Longer regulatory approval timelines? It’s not all FDA’s fault.
By Jacob Presson,
Senior Research Analyst
Many small pharmaceutical companies and biotech manufacturers continue to struggle with FDA approval delays that have developed over the past several years. Even internationally, regulatory guidelines have evolved to the point of creating downright onerous regulatory approval timelines in some countries. Many companies are adding substantial numbers of regulatory affairs personnel, preferably of the very experienced variety, to deal with the increased issues.
However, FDA hasn’t just been adding regulations without offering a hand to pharma. In recognition of some of the delays, FDA has begun to shorten the evaluation windows for many submissions, so that products can move more quickly through the various regulatory stages. There are also accelerated timelines that serve this purpose, particularly for those drugs treating “serious diseases,” a term left loosely defined by the FDA statement.
Accelerated approval allows companies to use surrogate endpoints to demonstrate a product’s efficacy. A surrogate endpoint is an alternative measurement that is an indirect indication of symptom improvement or survival. Rather than spending extra time on trials to conclusively show that a drug has the specific desired effect, if companies demonstrate the validity of surrogate endpoints, then the FDA will grant the drug approval contingent on the successful outcome of confirmatory trials.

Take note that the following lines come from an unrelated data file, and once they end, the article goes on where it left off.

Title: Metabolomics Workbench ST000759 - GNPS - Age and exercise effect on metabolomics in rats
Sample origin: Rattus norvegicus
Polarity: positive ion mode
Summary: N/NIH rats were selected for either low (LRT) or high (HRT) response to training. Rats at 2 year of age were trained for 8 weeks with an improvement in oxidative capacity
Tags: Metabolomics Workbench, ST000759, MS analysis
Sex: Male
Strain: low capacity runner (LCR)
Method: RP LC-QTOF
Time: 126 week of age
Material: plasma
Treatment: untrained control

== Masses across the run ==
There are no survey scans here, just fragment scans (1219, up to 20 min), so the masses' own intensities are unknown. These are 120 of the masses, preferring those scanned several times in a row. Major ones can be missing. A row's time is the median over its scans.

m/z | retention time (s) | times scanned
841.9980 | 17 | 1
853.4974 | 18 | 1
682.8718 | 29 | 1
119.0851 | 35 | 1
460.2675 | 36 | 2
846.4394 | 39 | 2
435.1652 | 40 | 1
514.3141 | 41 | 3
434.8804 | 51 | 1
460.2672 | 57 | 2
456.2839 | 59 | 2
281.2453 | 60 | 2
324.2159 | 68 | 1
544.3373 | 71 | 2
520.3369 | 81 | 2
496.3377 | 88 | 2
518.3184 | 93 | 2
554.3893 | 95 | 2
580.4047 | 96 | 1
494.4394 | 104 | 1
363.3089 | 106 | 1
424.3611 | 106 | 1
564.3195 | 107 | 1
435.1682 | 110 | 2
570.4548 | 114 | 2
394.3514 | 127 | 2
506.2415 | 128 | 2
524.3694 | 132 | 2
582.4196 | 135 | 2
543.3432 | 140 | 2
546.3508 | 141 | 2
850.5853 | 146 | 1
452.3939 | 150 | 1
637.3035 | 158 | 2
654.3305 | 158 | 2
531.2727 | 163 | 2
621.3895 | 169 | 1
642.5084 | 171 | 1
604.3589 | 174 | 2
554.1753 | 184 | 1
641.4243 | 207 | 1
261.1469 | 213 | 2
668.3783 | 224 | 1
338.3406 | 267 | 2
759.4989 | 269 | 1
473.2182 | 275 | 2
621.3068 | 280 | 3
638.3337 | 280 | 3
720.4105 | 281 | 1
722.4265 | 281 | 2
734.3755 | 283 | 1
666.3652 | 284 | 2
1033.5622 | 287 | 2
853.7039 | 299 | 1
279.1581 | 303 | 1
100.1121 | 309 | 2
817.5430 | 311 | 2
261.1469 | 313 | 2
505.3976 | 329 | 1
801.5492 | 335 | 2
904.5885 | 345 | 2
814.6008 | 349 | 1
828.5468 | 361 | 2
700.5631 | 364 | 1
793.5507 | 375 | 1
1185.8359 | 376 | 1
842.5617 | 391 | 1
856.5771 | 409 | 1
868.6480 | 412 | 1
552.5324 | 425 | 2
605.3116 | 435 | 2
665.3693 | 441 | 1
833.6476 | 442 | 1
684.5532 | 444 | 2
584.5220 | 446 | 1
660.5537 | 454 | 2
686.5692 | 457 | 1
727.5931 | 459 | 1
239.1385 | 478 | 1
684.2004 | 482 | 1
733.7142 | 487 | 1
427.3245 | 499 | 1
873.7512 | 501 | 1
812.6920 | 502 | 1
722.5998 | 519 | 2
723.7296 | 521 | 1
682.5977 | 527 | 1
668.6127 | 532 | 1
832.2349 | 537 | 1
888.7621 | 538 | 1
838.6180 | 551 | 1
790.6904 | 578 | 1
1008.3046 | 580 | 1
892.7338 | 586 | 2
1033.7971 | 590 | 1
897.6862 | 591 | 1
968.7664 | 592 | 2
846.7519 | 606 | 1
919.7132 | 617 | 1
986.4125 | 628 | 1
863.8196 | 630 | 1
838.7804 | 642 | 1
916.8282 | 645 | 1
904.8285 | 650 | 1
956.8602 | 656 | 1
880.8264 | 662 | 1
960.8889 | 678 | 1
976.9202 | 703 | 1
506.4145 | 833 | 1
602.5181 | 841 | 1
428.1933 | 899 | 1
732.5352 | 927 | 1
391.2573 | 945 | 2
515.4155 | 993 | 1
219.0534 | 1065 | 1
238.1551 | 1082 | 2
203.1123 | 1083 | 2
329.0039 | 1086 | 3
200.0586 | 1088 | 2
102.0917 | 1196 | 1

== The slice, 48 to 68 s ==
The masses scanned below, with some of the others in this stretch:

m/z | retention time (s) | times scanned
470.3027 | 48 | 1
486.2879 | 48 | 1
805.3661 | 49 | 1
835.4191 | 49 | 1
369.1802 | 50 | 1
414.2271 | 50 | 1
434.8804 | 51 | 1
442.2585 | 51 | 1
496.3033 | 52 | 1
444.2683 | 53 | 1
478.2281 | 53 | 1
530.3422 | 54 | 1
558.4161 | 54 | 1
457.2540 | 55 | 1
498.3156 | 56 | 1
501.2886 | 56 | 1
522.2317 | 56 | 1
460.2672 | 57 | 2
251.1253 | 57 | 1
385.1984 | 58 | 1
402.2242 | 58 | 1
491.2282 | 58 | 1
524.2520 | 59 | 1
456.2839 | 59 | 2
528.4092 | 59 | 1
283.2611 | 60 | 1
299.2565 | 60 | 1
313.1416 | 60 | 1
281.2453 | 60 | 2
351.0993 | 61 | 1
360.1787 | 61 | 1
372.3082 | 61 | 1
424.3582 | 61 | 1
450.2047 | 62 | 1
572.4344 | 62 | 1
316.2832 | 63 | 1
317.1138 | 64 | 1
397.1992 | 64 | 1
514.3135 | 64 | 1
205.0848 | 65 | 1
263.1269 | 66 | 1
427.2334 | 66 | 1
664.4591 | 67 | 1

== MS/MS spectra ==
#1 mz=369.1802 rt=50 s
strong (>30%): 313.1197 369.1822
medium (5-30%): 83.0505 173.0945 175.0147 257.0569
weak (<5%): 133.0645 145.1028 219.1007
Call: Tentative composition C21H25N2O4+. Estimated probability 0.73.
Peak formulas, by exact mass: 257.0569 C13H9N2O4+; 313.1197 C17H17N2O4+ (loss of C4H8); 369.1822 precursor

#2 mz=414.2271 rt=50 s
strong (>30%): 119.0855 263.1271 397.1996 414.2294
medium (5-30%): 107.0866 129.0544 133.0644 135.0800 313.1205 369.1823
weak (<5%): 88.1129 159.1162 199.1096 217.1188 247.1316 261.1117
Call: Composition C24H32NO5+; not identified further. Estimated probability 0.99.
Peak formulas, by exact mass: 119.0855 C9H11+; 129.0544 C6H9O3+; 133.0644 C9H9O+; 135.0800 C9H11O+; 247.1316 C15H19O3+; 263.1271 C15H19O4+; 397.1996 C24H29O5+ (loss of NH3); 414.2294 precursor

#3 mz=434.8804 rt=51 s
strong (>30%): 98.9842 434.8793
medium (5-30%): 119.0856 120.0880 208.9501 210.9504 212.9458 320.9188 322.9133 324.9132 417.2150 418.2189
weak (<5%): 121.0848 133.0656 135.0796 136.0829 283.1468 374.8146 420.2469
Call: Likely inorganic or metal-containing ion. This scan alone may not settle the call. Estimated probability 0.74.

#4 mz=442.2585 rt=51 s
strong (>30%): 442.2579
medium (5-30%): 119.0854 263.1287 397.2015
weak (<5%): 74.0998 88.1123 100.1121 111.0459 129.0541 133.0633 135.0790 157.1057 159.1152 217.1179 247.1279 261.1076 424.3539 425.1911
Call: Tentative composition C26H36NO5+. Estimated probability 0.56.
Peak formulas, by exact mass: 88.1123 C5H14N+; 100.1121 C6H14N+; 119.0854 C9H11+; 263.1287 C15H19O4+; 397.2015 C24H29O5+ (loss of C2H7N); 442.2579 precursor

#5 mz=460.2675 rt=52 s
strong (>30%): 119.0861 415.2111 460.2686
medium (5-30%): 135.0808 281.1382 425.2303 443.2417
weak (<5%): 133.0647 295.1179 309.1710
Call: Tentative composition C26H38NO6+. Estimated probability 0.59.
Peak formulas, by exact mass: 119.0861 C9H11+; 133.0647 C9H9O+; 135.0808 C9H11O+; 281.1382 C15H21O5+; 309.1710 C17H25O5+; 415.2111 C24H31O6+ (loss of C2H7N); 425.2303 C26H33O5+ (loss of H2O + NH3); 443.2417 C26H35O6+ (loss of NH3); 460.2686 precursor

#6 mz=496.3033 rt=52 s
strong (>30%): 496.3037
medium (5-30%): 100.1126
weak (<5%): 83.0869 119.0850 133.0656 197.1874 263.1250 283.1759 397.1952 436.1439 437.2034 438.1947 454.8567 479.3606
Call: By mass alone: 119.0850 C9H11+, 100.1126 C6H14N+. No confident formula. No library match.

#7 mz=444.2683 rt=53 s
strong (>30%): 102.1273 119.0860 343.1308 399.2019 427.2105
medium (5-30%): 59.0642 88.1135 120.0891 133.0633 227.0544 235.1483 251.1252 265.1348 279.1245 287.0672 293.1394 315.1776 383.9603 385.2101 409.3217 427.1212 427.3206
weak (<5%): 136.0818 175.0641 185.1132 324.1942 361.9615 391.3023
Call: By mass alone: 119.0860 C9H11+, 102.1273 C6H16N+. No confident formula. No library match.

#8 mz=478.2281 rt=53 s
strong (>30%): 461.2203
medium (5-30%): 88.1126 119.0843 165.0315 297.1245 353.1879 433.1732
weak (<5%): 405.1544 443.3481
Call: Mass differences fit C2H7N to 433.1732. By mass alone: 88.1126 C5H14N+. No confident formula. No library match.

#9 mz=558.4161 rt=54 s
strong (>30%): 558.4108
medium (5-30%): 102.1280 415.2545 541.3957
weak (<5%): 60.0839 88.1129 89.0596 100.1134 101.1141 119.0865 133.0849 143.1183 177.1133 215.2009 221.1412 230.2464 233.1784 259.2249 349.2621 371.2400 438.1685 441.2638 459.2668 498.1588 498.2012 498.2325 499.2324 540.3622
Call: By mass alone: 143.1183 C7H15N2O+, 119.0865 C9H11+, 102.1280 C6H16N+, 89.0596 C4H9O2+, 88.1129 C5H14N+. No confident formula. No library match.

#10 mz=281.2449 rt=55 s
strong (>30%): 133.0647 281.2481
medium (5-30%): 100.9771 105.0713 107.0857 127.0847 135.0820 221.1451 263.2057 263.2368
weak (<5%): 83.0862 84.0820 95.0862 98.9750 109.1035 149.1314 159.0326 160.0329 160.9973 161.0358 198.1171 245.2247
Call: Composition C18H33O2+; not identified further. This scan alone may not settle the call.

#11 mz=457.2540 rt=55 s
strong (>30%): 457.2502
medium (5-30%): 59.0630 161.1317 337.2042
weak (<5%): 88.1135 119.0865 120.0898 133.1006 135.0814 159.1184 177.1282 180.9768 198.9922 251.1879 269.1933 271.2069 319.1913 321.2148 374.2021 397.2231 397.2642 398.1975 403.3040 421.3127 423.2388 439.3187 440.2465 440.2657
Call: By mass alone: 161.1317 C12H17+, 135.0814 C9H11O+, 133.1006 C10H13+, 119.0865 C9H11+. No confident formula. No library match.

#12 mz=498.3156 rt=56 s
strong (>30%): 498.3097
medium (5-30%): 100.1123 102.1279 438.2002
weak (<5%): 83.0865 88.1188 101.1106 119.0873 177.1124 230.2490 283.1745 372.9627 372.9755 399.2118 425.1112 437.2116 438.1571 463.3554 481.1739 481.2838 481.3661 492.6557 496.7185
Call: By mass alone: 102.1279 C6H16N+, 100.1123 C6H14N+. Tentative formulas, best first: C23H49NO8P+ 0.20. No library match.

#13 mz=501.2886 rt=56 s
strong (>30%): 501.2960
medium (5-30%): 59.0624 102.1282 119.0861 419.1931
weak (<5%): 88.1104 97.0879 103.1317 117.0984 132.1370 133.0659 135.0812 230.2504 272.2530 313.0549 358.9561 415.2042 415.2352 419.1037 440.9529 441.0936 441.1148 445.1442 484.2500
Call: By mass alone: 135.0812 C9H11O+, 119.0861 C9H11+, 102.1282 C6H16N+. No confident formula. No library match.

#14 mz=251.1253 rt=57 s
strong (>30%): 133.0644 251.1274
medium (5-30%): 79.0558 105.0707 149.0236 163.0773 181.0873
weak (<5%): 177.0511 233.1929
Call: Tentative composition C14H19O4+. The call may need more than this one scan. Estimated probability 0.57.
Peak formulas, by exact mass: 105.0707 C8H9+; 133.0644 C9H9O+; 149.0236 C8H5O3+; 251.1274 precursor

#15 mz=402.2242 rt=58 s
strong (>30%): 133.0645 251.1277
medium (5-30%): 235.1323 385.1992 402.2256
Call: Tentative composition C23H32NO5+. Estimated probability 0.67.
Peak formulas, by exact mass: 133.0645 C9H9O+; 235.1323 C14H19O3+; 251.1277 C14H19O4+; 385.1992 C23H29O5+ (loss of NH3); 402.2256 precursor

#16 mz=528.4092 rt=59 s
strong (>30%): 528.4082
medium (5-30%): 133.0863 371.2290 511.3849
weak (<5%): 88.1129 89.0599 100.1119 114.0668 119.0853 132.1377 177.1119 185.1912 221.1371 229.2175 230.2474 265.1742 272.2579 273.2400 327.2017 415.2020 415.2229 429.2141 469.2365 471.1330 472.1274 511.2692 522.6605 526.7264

Why then are companies still struggling with these timelines? Larger companies are doing fairly well, with most expecting shorter timelines over the next few years. It’s the smaller companies that still struggle with the FDA approval process, even those offering products that fit into the serious disease category eligible for regulatory fast tracking.
What slows these companies down is a lack of experience in dealing with regulators and the inability to retain a rapport with the FDA at all stages of the approval process. Personal relationships are critical in pushing through a product in order to get on the fast track or get a surrogate endpoint approved. Small companies have a hard time retaining experienced regulatory affairs personnel because larger companies often lure them away. As a result, despite the FDA’s best efforts to smooth the process, small pharma ends up without much recourse in terms of expediting regulatory approval.